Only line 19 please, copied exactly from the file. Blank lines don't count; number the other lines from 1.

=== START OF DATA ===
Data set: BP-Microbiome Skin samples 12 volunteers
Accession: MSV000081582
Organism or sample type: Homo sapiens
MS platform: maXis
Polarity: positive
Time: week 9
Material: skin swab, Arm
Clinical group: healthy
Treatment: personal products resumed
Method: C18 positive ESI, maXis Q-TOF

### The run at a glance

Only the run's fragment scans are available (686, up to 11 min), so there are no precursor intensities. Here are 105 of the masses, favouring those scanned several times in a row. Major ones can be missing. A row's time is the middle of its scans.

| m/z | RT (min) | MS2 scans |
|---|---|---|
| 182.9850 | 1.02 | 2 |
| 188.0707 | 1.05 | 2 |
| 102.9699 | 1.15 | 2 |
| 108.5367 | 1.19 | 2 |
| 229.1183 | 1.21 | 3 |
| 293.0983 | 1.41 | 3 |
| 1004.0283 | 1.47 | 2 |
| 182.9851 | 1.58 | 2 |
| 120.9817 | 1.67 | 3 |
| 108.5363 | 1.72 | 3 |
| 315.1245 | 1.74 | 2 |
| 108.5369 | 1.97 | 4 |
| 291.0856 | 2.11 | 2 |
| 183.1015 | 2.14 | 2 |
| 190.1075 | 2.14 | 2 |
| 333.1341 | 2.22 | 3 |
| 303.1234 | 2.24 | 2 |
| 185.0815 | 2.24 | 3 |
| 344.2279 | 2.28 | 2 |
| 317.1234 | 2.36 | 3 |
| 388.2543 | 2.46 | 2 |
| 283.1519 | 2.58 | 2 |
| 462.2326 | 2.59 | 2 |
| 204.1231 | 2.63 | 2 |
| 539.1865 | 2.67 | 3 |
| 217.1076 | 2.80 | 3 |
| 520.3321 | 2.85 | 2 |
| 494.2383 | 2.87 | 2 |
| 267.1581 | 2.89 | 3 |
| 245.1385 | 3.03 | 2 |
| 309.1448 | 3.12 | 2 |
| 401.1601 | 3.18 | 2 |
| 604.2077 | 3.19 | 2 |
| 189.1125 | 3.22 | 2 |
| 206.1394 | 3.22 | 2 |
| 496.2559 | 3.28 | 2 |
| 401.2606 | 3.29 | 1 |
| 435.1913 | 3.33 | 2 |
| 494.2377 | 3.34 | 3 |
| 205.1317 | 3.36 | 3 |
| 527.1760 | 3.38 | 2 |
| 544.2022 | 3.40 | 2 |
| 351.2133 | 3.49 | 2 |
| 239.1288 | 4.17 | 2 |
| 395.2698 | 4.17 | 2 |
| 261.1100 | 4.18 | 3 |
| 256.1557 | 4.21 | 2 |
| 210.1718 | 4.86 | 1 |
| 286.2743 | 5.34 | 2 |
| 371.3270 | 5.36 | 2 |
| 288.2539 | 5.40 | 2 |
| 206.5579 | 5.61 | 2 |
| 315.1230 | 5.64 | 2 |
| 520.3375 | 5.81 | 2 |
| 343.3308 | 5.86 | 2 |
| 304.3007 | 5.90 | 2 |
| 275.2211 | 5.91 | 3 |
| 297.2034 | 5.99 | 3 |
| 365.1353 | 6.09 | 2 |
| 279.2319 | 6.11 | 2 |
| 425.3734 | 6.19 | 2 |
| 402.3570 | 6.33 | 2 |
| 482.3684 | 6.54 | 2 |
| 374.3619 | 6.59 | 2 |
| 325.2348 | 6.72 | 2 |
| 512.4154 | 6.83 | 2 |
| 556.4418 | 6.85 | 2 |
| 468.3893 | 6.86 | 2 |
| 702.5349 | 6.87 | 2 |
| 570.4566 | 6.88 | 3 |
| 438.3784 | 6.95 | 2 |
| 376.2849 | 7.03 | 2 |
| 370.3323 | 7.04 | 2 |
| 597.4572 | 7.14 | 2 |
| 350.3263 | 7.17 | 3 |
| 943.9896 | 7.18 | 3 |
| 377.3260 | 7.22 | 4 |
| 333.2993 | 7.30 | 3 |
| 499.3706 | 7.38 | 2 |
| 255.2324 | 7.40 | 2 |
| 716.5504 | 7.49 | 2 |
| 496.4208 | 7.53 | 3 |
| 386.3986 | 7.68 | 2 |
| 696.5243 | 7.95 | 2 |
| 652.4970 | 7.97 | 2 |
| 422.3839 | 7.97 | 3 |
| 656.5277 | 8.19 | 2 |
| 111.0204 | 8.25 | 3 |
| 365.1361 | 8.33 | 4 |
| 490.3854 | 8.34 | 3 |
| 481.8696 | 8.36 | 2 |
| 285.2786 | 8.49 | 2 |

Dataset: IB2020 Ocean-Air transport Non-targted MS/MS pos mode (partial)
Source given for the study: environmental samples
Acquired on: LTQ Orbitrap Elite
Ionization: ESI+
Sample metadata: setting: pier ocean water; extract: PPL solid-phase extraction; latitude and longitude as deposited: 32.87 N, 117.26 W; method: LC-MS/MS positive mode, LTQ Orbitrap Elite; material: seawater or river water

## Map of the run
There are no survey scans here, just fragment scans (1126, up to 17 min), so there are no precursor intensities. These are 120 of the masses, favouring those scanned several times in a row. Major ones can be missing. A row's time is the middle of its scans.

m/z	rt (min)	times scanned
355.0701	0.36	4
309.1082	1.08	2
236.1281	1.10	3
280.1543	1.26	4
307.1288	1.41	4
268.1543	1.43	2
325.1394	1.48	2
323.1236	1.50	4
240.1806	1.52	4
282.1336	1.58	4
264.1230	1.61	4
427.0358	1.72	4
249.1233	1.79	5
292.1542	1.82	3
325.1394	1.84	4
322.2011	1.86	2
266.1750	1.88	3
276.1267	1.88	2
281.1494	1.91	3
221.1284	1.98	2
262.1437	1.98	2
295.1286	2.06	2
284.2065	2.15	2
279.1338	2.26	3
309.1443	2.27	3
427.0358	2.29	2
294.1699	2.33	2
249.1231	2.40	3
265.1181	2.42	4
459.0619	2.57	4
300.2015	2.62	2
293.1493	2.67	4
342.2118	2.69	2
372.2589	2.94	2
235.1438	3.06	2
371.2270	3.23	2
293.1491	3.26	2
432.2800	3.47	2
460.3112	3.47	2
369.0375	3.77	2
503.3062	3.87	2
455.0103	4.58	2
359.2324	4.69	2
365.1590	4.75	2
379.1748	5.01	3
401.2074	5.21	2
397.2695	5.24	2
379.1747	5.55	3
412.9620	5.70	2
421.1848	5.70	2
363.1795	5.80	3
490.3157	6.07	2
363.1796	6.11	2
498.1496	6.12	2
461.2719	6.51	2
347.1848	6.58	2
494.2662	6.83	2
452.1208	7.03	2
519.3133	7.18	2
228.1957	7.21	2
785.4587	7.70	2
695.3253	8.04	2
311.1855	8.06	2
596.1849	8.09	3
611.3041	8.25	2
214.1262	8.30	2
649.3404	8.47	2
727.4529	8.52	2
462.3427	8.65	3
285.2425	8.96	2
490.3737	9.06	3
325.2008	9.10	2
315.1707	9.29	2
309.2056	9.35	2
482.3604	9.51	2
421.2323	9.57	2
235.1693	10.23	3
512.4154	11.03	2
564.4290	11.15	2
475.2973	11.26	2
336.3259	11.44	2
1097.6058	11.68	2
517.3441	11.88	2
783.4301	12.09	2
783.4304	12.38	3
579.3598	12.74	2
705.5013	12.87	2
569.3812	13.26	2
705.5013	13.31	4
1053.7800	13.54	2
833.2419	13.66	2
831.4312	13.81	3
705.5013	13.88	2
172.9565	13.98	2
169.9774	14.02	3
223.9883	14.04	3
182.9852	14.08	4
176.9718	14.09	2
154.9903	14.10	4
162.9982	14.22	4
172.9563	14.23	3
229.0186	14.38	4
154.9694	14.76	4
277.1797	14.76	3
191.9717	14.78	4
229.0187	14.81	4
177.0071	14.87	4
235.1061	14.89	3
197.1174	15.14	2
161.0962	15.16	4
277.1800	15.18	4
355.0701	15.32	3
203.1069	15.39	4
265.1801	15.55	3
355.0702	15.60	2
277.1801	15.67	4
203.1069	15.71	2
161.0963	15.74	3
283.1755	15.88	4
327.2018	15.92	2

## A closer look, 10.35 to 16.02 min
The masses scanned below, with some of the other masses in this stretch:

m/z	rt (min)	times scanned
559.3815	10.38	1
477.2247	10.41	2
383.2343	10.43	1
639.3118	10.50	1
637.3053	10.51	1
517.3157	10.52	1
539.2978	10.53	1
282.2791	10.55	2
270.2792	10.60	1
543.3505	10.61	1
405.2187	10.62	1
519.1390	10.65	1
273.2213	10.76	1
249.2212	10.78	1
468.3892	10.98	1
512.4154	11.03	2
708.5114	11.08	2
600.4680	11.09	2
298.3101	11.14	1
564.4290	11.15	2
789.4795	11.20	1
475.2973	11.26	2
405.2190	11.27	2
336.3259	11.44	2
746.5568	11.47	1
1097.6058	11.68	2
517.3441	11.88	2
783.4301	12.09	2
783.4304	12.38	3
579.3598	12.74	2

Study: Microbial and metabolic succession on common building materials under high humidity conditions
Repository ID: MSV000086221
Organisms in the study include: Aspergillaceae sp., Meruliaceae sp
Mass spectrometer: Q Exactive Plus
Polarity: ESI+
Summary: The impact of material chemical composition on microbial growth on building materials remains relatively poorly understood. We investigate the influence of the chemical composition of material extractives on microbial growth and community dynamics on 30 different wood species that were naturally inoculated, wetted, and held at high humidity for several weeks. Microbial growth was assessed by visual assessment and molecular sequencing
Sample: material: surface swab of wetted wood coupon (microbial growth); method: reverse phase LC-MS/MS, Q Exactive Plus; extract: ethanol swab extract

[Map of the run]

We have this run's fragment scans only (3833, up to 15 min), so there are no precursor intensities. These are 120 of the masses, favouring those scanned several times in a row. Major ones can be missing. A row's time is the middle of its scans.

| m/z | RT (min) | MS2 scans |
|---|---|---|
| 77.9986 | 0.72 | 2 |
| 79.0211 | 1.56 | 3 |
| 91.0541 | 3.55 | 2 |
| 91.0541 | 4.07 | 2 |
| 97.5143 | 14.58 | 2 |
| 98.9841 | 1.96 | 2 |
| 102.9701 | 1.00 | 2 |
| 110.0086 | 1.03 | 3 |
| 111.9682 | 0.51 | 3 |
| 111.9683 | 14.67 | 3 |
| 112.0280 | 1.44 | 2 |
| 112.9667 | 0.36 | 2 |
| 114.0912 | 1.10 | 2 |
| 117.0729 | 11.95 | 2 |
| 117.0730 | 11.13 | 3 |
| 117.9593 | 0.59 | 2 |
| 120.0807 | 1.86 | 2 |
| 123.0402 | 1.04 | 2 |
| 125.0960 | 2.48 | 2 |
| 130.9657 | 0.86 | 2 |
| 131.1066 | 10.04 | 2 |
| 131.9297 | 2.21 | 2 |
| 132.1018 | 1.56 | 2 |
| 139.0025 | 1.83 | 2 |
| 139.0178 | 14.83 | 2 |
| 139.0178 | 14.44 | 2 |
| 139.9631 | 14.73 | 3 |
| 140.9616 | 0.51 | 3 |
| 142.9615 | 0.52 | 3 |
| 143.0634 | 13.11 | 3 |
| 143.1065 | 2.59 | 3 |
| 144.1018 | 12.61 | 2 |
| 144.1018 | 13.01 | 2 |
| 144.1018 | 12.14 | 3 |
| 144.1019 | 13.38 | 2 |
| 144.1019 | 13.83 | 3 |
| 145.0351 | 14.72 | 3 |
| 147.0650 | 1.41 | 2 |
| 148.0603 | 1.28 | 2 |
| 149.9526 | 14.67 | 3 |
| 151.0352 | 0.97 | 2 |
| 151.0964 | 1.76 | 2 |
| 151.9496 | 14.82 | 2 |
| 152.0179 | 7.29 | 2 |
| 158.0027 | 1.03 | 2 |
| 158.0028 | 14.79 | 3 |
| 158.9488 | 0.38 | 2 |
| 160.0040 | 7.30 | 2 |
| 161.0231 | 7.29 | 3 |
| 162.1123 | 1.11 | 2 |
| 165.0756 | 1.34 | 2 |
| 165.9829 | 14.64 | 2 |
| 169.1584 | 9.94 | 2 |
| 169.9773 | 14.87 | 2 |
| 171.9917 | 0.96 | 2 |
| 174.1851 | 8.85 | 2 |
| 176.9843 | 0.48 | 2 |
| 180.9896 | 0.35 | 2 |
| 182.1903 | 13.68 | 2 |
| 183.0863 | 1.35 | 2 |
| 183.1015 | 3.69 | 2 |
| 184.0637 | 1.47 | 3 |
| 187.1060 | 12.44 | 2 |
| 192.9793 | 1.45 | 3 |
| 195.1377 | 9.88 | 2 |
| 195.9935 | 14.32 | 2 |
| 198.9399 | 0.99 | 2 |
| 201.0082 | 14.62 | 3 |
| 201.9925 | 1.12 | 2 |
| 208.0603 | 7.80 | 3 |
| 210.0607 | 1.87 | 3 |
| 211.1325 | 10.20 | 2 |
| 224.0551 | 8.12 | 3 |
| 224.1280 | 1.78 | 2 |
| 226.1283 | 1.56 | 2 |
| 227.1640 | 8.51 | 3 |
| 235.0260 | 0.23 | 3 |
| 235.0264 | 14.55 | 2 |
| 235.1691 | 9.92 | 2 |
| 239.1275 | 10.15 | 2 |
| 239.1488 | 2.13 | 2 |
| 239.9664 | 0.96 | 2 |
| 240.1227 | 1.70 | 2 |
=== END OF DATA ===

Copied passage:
| 229.1183 | 1.21 | 3 |